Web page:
Byrne quizzed on ‘pregnant panda question’
Labour’s stance on government apprenticeship reforms in which employers will take a greater role in drawing up frameworks and be expected to pay 33 per cent of provider costs has been likened to a “pregnant panda question”.
Shadow Skills Minister Liam Byrne was put on the spot about his party’s view of the apprenticeship reforms at the Association of Employment and Learning Providers (AELP) conference.
Following his speech, Mr Byrne was quizzed by Channel 4 journalist and conference host Cathy Newman.
She said: “I just want to pin you down on what I suppose is a real pregnant panda question, because there was a lot there [in your speech] about what the government is doing wrong, but I suppose it’s a kind of immaculate conception just to continue the metaphor. Your long-term claim is that everything will be rosy under Labour, but how?
“I just wanted to pin you down on one particular point – the government reforms to apprenticeships, putting the employer in charge, just spell out the detail about where you stand on that.”
Mr Byrne said: “I can see how some of those plans would work for big businesses, so if you’re Rolls Royce or Jaguar
Land Rover and running very big apprenticeship programmes, getting the money through a tax break probably works quite well.
“I am really doubtful that it’s going to work for small businesses and that troubles me. If we want to double the number of apprenticeships, then you’ve got to build
a system which works for small
Mr Byrne would not comment on whether a future Labour government would “unpick” any of the reforms, and when quizzed about how he could accuse the government of pursuing “quantity over quality” while also claiming to want to double the number of apprenticeships, he said he didn’t think there was “any conflict”.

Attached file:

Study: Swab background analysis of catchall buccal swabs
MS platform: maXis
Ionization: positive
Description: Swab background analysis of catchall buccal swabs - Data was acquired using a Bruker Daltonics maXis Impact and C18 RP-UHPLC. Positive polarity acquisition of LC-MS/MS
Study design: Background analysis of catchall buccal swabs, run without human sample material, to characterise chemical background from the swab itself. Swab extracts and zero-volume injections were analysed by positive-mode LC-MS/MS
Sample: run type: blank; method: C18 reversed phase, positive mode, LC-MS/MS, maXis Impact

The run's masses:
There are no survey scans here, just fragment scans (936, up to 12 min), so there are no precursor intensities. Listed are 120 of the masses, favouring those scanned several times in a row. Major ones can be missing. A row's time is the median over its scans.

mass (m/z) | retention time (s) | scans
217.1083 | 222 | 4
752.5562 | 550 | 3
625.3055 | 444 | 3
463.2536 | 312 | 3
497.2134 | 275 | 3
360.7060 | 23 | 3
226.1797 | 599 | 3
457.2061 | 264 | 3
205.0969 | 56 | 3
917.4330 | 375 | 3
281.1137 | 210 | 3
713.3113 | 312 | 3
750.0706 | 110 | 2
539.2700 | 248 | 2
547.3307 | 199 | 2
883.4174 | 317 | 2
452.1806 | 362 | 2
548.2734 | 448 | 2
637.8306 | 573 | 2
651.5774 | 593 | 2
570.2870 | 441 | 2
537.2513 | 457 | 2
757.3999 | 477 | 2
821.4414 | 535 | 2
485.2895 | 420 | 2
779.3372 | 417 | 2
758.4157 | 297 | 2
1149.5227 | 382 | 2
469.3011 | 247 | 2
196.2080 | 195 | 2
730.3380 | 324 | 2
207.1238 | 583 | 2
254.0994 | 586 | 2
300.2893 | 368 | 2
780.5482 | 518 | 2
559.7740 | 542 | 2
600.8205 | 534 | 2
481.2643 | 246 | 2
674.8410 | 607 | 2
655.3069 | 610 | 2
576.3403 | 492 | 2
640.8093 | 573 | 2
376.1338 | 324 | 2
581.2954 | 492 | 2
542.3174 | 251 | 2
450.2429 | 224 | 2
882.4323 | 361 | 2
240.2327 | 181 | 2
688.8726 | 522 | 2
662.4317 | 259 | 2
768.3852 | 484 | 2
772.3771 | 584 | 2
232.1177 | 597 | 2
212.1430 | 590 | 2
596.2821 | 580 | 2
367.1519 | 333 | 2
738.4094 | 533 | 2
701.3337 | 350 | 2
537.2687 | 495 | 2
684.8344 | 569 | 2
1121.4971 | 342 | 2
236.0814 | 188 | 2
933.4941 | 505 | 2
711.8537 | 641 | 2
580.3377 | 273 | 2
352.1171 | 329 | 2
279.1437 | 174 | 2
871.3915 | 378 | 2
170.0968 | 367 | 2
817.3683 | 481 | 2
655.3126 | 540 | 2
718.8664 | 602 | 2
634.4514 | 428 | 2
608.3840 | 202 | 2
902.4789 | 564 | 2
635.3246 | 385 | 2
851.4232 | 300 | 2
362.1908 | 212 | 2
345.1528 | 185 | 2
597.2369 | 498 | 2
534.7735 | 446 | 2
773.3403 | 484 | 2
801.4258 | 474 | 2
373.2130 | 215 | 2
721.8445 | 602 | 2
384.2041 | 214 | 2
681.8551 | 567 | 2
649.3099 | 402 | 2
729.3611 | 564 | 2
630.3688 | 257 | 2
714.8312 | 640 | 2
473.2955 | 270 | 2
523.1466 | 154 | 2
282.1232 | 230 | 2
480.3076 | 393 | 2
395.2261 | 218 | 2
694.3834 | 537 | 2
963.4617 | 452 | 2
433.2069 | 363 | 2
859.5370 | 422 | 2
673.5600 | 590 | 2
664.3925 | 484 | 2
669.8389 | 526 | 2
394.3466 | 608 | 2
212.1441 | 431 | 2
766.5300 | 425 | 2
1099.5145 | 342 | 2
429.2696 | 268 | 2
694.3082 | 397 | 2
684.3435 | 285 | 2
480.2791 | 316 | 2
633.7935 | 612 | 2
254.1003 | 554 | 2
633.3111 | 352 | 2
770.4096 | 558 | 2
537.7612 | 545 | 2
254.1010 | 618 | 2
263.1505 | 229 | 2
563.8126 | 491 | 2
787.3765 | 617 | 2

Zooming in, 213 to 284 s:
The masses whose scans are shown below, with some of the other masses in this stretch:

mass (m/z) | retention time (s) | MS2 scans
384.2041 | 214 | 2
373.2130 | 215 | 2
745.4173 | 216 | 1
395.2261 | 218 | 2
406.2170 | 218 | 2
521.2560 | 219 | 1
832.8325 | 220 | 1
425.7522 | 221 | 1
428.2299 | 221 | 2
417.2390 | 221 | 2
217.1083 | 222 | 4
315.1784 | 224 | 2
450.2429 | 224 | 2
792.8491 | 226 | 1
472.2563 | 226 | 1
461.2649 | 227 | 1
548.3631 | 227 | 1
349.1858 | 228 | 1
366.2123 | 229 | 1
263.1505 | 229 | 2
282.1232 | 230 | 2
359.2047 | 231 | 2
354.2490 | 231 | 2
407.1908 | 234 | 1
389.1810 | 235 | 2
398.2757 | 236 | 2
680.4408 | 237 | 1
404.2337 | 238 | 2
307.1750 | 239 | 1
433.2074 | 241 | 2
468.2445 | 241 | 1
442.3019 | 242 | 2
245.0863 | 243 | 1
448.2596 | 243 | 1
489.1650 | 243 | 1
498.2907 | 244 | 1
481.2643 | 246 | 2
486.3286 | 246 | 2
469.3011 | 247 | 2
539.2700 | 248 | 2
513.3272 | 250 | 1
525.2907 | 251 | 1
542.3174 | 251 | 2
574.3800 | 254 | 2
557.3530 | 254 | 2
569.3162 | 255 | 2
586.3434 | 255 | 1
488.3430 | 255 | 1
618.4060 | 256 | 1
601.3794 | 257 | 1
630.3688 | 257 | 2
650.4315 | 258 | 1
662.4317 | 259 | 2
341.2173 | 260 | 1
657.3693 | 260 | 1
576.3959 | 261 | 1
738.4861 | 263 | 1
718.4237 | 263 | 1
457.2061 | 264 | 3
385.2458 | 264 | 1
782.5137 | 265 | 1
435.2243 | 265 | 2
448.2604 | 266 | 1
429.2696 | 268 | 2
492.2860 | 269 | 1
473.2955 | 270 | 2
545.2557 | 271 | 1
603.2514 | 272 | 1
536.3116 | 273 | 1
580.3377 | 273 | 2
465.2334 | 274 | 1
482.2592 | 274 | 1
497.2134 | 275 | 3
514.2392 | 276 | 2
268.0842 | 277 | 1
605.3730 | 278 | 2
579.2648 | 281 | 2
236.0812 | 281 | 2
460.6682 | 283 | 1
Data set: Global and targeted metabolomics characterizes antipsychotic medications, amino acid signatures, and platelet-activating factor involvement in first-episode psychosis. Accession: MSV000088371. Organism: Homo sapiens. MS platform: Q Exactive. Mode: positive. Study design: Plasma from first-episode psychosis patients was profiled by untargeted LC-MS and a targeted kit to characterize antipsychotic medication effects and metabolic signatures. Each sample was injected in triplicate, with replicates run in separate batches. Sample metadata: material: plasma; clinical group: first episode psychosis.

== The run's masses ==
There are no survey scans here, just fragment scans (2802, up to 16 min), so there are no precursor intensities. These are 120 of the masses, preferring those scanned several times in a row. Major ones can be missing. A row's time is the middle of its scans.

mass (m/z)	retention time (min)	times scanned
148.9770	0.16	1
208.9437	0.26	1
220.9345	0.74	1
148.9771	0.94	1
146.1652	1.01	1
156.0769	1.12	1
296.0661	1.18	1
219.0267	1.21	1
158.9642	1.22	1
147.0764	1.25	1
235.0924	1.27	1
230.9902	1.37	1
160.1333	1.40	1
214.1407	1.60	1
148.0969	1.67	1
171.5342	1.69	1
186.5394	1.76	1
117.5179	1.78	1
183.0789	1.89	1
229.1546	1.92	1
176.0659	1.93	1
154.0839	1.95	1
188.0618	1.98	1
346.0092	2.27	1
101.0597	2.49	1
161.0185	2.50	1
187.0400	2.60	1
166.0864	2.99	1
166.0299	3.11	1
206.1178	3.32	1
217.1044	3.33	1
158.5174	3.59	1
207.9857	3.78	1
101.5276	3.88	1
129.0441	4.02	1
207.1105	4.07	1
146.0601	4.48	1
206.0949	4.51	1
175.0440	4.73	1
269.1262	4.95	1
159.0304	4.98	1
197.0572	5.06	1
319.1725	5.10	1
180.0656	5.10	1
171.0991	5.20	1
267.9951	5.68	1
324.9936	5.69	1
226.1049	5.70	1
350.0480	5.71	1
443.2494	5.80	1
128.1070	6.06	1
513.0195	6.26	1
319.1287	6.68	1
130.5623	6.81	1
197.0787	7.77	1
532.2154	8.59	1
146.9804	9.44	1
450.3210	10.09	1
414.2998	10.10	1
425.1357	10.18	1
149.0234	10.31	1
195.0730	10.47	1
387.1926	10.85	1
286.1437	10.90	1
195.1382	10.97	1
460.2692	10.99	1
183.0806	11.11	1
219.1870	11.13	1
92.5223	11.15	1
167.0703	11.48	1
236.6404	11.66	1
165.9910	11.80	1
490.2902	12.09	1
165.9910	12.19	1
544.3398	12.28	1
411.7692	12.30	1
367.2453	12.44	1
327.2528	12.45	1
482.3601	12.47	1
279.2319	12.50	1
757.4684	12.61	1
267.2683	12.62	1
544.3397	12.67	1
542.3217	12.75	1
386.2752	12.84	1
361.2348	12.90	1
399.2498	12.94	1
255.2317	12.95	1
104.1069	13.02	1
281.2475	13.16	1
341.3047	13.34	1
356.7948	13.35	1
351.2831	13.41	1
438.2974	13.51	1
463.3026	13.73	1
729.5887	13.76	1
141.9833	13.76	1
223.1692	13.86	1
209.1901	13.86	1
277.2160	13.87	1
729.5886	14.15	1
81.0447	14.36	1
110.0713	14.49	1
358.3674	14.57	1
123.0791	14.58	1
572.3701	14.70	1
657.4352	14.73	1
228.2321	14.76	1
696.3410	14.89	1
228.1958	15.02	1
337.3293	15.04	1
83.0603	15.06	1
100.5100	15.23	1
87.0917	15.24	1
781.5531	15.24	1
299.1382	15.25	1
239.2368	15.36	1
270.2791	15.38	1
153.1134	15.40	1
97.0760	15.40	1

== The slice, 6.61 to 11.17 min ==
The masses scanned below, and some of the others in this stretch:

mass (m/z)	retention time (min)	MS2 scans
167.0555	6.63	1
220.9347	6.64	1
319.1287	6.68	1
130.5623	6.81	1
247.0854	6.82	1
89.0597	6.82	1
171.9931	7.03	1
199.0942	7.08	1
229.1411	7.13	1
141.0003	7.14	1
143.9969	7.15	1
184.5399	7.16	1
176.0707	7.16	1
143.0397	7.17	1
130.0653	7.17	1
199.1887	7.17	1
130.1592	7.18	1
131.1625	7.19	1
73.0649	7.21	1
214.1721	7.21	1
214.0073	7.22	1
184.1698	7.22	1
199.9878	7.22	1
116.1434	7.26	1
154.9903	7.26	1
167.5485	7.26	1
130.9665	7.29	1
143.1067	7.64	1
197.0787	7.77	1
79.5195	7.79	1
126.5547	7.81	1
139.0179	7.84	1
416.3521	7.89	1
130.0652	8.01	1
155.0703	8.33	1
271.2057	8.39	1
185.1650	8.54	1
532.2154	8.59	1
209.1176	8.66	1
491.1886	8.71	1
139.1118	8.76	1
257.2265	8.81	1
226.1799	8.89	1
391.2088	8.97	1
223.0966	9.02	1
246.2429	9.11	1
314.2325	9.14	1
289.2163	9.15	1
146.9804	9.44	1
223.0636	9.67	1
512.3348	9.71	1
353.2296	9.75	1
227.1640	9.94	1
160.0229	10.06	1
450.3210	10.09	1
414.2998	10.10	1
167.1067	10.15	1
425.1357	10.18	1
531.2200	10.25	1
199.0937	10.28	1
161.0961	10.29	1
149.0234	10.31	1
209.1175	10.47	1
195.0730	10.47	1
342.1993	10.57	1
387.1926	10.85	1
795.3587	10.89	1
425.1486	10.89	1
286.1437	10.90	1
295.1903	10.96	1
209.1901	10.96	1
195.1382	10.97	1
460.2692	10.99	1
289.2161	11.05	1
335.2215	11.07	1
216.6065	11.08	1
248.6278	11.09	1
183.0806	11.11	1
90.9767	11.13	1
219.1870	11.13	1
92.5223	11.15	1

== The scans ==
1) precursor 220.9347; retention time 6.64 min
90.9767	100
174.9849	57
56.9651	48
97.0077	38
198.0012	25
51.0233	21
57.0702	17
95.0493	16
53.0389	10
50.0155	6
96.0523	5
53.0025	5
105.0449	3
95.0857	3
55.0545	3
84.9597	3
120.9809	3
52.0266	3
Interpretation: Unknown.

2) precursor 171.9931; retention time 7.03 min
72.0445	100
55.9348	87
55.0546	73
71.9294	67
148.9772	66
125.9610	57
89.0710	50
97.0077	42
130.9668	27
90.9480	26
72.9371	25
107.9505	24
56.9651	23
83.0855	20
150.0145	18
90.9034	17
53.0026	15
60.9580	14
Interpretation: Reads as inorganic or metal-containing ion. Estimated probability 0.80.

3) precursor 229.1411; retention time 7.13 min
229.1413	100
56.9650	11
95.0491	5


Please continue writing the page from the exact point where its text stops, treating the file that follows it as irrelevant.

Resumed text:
He added that he was “not convinced” that it would take “a lot more funding” to deliver both higher quality and a higher quantity of apprenticeships.
But Mr Byrne wasn’t the only politician to be wrong-footed at the conference after Employment Minister Esther McVey got confused by questions from the floor about her own apprentice and Skills Minister Matthew Hancock was taunted about his punctuality by Ms Newman.
Introducing the minister, Ms Newman reminded delegates of a time when he missed out on an ITV Daybreak interview after turning up late.
Mr Hancock responded by saying: “It’s normal at this stage to say thank you very much for that kind introduction. I’ll leave that bit out.”
But it was Ms McVey’s admission that she didn’t know she was supposed to pay a cash contribution for an apprentice over the age of 19 which caused the most controversy among delegates on day one.
Speaking less than two hours after her colleague Mr Hancock had made the case for employer contributions for all apprenticeships, Ms McVey insisted she had paid her apprentice the national minimum wage, but said nothing about how training was funded, insisting apprenticeships weren’t “her area”.